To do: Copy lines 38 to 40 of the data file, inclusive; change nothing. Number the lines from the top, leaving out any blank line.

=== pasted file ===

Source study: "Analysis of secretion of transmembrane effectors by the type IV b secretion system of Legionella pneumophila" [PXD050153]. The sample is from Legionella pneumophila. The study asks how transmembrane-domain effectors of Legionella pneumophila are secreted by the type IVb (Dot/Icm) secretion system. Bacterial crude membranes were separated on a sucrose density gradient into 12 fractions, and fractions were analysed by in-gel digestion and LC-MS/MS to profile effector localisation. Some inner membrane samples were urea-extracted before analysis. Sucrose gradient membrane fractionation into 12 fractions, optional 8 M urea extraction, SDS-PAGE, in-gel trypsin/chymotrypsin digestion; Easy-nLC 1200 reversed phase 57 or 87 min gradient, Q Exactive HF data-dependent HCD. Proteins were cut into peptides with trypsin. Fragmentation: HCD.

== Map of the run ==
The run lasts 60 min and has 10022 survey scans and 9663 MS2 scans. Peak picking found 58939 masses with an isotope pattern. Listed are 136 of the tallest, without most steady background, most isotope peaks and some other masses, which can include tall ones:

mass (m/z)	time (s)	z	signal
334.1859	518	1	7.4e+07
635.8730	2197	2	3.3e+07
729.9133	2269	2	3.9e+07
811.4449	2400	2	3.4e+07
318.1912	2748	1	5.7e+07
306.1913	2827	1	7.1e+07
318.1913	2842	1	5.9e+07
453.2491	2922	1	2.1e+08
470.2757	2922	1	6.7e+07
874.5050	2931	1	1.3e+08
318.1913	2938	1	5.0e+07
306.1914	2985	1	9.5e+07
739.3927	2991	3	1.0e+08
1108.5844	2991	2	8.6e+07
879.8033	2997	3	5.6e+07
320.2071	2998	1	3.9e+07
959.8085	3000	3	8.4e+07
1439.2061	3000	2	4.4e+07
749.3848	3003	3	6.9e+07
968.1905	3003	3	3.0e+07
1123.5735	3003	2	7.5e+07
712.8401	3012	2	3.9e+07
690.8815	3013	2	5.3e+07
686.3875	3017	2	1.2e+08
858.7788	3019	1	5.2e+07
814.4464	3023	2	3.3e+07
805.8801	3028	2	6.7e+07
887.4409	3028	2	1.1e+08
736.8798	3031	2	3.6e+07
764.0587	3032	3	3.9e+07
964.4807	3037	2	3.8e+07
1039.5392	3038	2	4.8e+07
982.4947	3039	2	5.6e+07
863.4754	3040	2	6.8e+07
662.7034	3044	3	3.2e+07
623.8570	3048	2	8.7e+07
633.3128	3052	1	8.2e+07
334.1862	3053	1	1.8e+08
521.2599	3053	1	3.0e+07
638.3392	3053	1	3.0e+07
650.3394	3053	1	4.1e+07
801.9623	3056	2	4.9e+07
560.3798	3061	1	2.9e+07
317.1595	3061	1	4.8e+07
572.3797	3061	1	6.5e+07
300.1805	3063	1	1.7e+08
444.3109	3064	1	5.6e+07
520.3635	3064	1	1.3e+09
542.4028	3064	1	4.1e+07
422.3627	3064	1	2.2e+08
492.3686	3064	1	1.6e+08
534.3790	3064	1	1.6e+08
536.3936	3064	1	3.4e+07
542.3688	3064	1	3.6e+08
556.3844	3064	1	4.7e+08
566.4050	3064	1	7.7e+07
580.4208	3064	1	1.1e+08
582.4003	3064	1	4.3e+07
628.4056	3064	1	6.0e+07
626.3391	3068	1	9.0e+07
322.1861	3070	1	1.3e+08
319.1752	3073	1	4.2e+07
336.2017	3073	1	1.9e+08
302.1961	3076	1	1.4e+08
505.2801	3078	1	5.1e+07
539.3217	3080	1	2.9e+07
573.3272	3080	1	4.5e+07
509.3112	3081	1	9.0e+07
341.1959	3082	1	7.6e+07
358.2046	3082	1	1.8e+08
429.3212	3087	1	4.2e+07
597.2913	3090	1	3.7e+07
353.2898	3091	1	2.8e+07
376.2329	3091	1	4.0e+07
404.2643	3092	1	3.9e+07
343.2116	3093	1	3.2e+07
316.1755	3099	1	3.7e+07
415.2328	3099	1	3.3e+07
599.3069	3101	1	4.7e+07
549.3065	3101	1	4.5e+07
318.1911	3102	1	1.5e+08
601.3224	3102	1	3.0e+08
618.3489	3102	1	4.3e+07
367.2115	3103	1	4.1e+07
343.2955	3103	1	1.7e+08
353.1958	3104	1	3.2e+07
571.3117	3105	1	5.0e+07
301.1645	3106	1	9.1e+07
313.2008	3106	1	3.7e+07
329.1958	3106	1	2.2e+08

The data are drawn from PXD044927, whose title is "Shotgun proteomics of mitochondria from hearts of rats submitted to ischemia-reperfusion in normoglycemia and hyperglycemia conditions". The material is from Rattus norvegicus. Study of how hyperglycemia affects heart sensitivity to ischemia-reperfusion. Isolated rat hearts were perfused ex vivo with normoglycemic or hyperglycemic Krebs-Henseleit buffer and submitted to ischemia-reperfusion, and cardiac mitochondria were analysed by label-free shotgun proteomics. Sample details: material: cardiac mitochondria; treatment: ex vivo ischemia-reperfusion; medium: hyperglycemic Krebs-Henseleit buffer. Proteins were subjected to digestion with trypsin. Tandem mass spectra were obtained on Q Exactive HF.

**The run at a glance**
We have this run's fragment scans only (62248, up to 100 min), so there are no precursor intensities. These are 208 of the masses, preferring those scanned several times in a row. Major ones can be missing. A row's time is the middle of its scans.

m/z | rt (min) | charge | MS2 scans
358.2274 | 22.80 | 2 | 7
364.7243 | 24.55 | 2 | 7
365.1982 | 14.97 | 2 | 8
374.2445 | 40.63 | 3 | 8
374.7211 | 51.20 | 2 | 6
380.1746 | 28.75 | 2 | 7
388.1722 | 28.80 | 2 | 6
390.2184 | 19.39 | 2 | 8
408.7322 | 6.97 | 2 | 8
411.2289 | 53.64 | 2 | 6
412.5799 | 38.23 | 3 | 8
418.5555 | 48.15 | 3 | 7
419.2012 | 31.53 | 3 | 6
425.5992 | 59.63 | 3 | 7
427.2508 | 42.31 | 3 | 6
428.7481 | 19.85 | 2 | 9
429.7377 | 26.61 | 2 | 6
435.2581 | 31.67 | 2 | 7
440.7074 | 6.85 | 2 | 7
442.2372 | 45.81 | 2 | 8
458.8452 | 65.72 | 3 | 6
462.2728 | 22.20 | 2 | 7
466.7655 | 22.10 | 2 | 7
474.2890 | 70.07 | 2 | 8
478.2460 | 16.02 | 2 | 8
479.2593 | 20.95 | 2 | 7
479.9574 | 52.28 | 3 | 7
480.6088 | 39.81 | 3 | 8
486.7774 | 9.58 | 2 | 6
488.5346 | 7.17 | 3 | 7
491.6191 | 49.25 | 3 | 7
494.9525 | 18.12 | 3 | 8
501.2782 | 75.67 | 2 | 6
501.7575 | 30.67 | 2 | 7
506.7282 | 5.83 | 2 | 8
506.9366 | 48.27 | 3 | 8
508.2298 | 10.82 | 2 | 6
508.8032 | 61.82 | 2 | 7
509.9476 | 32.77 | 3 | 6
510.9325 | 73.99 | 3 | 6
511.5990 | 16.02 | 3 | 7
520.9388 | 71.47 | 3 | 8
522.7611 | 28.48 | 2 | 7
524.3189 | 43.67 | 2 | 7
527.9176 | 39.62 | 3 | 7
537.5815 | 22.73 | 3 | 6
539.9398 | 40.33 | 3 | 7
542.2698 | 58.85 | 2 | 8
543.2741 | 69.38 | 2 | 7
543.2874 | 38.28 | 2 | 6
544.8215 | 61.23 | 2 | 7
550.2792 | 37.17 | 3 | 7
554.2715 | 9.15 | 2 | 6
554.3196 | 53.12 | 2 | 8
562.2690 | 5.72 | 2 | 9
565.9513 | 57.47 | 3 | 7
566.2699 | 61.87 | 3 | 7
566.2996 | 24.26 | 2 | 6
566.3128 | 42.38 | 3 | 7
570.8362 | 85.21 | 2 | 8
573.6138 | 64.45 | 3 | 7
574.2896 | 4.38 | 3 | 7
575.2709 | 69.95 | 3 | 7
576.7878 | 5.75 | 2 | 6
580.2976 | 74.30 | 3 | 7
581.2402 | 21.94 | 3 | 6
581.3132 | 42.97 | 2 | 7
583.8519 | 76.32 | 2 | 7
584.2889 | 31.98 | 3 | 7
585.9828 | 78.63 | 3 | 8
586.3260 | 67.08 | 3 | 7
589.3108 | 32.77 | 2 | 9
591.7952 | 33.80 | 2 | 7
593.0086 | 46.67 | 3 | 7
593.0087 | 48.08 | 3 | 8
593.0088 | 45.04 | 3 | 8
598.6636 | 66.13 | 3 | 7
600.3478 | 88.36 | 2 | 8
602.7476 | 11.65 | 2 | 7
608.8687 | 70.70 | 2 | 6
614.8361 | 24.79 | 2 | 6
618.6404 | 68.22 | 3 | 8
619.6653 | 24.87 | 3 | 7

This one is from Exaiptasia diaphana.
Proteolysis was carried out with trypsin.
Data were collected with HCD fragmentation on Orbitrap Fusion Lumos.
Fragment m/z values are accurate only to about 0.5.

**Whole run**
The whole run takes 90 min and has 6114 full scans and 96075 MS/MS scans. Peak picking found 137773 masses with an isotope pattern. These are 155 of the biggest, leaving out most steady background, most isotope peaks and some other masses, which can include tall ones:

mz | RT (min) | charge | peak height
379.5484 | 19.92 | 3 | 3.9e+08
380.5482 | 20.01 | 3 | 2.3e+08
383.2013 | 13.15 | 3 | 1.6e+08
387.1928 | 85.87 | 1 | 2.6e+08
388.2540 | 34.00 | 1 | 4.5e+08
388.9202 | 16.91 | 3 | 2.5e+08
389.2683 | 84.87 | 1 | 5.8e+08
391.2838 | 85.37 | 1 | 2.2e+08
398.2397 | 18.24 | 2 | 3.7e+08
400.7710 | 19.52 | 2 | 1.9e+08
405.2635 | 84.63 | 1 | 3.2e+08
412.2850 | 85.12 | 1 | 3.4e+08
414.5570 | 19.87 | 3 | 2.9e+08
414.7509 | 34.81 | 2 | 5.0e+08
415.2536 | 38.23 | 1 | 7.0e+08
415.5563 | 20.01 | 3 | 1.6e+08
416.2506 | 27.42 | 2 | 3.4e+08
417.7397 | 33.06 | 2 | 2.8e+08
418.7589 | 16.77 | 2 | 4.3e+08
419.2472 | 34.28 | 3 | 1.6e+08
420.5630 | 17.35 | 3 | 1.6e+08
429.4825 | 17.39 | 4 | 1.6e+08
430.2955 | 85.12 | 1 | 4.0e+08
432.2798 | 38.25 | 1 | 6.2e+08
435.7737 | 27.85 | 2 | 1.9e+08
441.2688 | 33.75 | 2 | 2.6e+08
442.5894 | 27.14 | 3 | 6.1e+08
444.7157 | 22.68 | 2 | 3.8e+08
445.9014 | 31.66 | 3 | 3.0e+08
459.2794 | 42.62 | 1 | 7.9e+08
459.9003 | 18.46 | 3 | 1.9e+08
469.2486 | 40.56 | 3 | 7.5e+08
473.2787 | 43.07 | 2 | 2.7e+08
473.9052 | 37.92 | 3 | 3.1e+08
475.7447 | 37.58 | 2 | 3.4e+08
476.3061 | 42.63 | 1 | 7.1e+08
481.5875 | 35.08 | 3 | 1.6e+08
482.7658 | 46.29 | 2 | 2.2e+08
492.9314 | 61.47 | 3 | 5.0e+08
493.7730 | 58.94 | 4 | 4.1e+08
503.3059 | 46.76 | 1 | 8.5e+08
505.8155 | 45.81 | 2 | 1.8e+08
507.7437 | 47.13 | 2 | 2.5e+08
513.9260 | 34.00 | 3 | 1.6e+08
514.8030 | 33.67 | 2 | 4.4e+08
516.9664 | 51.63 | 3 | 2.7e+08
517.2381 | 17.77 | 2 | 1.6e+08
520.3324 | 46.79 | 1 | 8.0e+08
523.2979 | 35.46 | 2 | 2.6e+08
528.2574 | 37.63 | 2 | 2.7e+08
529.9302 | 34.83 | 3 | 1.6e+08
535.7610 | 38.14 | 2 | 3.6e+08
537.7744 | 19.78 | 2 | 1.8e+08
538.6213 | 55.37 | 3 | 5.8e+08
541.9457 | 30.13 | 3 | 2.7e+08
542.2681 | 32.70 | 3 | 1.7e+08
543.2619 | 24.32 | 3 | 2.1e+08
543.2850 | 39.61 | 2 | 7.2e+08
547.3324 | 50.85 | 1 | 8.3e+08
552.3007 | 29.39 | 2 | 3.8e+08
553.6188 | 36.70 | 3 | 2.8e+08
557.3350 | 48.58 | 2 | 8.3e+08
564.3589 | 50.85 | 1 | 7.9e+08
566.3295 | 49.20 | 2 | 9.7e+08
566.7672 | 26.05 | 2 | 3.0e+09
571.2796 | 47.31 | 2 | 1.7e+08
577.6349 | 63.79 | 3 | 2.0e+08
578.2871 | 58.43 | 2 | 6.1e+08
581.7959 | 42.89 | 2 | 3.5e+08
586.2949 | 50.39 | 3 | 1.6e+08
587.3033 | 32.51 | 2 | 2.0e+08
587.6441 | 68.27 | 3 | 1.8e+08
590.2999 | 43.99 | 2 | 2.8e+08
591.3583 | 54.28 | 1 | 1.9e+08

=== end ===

863.4754	3040	2	6.8e+07
662.7034	3044	3	3.2e+07
623.8570	3048	2	8.7e+07